She: ‘If you’re not called out and you’re at home, why don’t you do the house work?’

Me: ‘Really? I’m at work though. Kind of.’

She: ‘You can still do it! It’ll be like getting paid to clean.’


So, I have a mountain of dishes to climb, a few rooms to sweep or vacuum and anything else my beloved has put on my ‘list of things to get done when I’m skiving’. Nice.

Best I get to it then.


Ups and Downs

This has been a truly bizarre month. Emotionally speaking I’ve been all over the place. This is what happens when you spend a lot of time pondering your place in the grand scheme of things or, where you would like that place to be.

For the last ten years I have been working with the ambulance service and have been qualified as a paramedic for around six or seven. The job has changed immensely to the point that I no longer recognize my role anymore. If you ask Joe on the street what a paramedic does he’ll probably tell you a paramedic saves lives. A paramedic goes to nasty car crashes to un-mangle people or appears out of the blue to resuscitate a dying loved one. I used to believe all that too and although these things do happen, it’s not very often and on the odd occasion I do get called to things like this there is rarely anything that can be done. Here we come to the heart of the matter. I find I’m asking myself ‘What good am I actually doing?’ more and more often. Sure, plenty of people are pleased to see me when I roll up to their house after they called 999 but, why wouldn’t they be? I get there super fast, listen with sympathy to their plight and then proceed to offer any help I can. Broadly speaking, I can categorize virtually any callout I go to and pigeon hole it into one of three automated responses. These are:

  1. I pick someone up off the floor that wouldn’t otherwise have been able to get up themselves. Chances are there is a big strapping relative nearby who could have done this himself but won’t. People are too afraid of moving someone for fear of aggravating any perceived injury. In reality it takes me just five seconds to assess if injury is present. I do this using a very sophisticated method of assessment that goes something like this. ‘Hi, so have you got any pain?’ If they’re not injured, I lift them. If they are and it needs more than a plaster, it’s off to hospital.
  2. I arrive to find the patient does not need an ambulance, never did and is either bemused as to why I am there or, more likely, is over the moon that someone has rushed to their aid for such a trivial thing. I will spend the next hour trying to refer this patient to the correct service.
  3. The patient/relative deliberately called 999 because the problem needs immediate attention. This type of call equates to about one in four. More often than not, we cannot treat this patient’s condition at home and so transport them to hospital. Rarely, the patient is very unwell/dying and there’s not a not a lot we can do anyway. Why not? Well, there are two reasons for that too.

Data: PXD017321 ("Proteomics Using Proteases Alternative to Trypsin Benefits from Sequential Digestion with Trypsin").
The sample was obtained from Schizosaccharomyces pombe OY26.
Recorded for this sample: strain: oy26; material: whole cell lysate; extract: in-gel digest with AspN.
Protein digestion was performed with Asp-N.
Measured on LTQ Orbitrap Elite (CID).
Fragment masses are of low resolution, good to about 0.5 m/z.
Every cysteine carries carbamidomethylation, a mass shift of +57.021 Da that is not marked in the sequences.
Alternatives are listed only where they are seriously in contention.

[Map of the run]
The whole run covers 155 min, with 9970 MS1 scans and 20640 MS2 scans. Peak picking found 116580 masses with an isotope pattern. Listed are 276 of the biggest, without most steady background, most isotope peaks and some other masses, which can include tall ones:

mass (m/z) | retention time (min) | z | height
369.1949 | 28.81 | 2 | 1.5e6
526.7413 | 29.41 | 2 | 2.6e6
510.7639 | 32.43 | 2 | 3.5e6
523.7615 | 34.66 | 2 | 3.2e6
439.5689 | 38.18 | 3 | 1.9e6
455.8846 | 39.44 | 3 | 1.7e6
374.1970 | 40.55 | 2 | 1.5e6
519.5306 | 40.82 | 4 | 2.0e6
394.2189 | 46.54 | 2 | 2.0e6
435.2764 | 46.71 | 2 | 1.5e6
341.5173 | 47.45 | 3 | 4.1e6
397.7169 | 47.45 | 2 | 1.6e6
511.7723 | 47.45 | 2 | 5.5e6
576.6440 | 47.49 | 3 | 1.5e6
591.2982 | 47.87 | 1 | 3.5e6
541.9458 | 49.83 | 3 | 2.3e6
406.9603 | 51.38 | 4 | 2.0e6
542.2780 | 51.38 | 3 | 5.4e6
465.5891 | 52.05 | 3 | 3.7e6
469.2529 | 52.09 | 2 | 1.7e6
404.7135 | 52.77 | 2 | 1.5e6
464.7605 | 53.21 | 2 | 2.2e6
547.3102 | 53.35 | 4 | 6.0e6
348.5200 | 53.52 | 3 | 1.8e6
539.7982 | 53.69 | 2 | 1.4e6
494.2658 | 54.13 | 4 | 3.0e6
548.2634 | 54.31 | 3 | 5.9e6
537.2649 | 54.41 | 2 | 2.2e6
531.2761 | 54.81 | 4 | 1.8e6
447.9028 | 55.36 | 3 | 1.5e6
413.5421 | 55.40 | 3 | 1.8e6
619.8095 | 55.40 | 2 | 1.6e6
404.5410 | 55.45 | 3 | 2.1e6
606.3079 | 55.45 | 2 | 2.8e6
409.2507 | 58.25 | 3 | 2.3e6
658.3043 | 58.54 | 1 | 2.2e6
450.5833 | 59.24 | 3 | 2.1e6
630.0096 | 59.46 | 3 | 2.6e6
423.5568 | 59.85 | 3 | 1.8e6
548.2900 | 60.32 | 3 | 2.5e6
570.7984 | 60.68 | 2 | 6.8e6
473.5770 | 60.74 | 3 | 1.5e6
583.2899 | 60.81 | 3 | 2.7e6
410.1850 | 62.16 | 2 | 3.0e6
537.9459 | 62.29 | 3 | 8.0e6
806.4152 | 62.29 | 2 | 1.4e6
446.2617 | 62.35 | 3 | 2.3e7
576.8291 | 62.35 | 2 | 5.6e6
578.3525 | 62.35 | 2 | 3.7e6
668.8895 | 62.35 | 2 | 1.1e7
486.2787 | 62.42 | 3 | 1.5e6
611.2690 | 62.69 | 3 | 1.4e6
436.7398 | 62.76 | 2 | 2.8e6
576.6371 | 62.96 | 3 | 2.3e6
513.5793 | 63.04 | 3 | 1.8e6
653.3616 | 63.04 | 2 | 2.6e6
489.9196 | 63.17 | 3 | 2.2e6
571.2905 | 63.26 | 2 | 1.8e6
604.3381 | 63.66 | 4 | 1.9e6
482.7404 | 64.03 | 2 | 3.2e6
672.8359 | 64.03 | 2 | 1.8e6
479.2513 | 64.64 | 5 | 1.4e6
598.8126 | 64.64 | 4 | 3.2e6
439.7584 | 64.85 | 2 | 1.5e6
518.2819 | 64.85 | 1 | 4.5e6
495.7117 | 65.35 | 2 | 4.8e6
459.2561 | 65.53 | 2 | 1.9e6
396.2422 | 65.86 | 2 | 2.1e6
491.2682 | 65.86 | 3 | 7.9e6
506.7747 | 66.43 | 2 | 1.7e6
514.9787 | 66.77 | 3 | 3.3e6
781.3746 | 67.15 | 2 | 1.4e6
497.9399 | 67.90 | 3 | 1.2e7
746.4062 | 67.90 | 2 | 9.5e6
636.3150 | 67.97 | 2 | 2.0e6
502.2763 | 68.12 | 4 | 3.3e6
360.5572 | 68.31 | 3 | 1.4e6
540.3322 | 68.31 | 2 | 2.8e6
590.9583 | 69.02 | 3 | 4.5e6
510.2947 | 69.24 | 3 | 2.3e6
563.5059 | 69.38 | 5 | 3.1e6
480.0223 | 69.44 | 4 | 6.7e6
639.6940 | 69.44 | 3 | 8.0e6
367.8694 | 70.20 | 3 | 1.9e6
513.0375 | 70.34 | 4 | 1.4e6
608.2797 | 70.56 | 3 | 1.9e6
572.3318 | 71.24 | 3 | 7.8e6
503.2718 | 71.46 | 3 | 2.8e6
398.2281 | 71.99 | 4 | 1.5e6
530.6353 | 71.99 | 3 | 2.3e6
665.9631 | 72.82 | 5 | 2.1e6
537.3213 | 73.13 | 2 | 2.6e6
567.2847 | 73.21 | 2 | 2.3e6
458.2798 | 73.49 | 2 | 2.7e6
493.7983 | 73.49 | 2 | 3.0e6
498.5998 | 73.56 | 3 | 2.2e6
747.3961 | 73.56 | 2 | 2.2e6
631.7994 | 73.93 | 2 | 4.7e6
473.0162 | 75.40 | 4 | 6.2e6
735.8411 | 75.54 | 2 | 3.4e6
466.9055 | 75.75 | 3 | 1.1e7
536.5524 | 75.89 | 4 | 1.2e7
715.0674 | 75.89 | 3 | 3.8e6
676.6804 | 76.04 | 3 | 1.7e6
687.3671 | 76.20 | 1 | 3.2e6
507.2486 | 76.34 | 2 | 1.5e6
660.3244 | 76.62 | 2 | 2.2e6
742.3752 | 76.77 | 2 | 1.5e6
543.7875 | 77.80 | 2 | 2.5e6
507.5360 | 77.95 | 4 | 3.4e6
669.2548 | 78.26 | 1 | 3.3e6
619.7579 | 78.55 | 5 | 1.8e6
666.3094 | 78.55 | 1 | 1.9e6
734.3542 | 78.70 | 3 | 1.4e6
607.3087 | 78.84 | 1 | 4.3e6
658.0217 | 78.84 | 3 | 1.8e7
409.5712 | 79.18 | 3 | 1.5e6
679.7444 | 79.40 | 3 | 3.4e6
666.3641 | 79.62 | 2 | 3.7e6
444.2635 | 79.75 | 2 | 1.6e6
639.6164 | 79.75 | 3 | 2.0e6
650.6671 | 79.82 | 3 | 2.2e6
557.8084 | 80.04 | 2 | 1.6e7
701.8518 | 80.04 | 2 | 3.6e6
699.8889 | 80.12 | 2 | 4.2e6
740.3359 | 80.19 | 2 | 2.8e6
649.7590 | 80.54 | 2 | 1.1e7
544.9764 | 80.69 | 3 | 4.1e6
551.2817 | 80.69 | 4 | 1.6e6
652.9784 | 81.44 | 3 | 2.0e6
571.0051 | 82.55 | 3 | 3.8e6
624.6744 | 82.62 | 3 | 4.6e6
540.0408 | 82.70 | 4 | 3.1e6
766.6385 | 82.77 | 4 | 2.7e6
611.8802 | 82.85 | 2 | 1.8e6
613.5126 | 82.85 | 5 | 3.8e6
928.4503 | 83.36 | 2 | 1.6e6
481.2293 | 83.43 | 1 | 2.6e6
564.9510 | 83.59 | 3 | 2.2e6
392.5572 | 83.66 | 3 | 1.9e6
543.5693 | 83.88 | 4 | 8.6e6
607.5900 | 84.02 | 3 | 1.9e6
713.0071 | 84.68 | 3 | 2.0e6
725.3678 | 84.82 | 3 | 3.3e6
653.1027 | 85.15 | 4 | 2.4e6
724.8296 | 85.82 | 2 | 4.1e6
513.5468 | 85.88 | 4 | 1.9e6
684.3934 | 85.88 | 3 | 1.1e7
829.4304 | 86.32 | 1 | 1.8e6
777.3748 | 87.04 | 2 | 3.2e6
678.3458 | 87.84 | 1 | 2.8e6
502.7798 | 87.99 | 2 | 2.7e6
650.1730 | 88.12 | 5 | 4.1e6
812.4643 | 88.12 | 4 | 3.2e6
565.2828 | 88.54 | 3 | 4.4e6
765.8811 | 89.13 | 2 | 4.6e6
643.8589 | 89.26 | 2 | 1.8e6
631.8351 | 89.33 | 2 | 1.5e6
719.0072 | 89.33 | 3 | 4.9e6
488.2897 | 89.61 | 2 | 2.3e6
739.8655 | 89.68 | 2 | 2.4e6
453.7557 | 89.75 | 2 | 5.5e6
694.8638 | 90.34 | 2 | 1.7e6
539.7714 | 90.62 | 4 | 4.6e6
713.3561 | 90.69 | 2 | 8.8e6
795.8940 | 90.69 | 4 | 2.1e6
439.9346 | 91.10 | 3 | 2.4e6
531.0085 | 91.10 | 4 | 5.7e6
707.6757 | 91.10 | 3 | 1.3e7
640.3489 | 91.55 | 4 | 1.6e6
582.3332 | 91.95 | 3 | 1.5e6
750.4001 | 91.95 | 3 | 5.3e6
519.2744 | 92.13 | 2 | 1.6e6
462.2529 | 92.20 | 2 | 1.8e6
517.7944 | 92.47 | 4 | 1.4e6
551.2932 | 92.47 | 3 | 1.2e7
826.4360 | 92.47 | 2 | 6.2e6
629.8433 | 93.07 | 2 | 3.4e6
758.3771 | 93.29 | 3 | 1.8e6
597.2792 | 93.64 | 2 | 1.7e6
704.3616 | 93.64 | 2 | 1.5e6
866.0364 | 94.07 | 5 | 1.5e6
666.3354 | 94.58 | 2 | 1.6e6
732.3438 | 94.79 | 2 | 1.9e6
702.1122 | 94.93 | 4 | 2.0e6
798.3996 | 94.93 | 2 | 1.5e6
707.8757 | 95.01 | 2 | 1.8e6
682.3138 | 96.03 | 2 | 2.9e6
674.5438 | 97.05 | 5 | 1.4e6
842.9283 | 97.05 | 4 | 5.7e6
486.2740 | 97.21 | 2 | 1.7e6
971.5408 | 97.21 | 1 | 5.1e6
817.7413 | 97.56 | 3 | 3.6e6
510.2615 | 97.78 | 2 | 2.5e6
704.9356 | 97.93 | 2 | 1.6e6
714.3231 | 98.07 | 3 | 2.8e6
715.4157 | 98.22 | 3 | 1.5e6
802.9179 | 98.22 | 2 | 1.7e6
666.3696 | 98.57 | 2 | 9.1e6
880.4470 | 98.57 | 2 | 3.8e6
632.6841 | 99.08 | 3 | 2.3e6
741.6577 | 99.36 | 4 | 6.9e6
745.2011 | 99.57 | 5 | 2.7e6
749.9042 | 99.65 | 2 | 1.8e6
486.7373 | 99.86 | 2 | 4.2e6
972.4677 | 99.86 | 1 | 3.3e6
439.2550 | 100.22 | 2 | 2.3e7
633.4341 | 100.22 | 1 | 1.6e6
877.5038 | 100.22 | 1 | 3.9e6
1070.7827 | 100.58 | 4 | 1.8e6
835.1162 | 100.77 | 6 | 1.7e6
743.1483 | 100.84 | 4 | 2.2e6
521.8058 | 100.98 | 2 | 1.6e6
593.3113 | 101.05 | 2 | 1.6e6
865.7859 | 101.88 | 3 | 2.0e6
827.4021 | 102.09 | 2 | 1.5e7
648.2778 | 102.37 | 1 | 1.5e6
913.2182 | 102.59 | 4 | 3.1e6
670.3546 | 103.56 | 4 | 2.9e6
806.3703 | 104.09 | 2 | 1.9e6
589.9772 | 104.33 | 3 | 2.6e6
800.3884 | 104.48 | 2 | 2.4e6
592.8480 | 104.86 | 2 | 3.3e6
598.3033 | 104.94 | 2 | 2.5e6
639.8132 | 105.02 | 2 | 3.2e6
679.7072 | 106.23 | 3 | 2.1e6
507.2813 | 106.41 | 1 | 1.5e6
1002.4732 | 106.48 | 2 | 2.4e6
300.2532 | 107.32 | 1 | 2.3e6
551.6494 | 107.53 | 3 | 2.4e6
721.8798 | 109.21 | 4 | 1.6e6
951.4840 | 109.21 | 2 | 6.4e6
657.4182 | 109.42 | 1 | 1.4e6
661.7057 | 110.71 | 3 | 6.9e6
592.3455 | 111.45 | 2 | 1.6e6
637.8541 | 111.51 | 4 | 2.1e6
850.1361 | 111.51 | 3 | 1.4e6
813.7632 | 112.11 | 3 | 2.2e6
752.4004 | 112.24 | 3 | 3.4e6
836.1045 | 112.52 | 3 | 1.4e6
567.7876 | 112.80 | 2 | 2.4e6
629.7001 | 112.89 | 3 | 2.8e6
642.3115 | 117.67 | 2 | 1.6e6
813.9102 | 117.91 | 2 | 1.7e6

• The patient has been involved in a traumatic accident. Invariably, their survival depends on the degree of injury and has nothing to do with the skill of the paramedic. We might buy time, but that’s about it. Fate is inexorable.
  • They are unwell/dying because of the culmination of a lifetime of poor decision making. The morbidly obese, the sedentary sloth, the lifelong smoker, alcoholic, drug abuser etc. Included in this group are those who never had the opportunity to make poor decisions – those born with chronic conditions, or their genetic predisposition renders them a ticking time bomb.

This is a generalization of course but for the most part I believe it hold true. My point is that there is rarely a day when I feel I am making a difference because quite simply, fate or the patient’s life up until that point, won’t let me.

So, that’s why I’m leaving. I’m going to remain on bank and maintain my registration but it’s time to call it a day. Life is too short to spend a chunk of it miserable. Anyone who has ever had depression can tell you that. Sometimes you have to do what makes you happy. Money is not everything so long as you have enough to keep the wolf from the door.

Think of it this way. There will come a time when you look back at your life and examine what you’ve achieved. What do you want to look back on? Will it be the life of a man/woman who spent a significant chunk of their life miserable? Or will be one where you smile at those decisions that took you somewhere else and allowed you to live a more enjoyable life?

And remember, if you did take the leap and try something else, what is the absolute worst that can happen? Ask yourself that, and make your decision. I hope you’ll find that even if the worst were to happen, it won’t compare to a life half lived.

The last bastion of youth.

I’ve just had some rather upsetting news. A friend of mine has just put his motorbike up for sale on eBay. He tells me he’s going to use the money to buy a people carrier or some other shed on wheels. I can’t think of anything else more tragic. But then this is life isn’t it? He has two very young children now and can’t see any opportunity in the future to be able to make the most of a bike. Its just going to sit there getting dusty for next three or four years which is such a shame and so it has to go. When he told me I had to sit down, genuinely upset both for him and myself. I’d hoped to get out and go for a blast together somewhere this summer but that will never happen now. He’s made the sensible decision to do what’s right for his family and sacrificed his pride and joy. I do admire him for that, but it’s so sad.

This isn’t the first time I’ve encountered this issue. About a year ago I was on shift with a colleague who had been through the same thing. I found him late in the night browsing a website of classic cars. He told me all about the car he used to own, going into immense detail and becoming very briefly animated as his excitement grew. But that excitement died visibly as he relived the day it was sold and it’s new owner drove off in it. With the money he bought a people carrier. So sad.

I hope I never have to make a decision like this. I don’t want to look as forlorn as my friend did earlier. I think something has changed within him and it’s probably the realisation that one for the last bastions of his youth has finally fallen, soon to be replaced with a shed on wheels.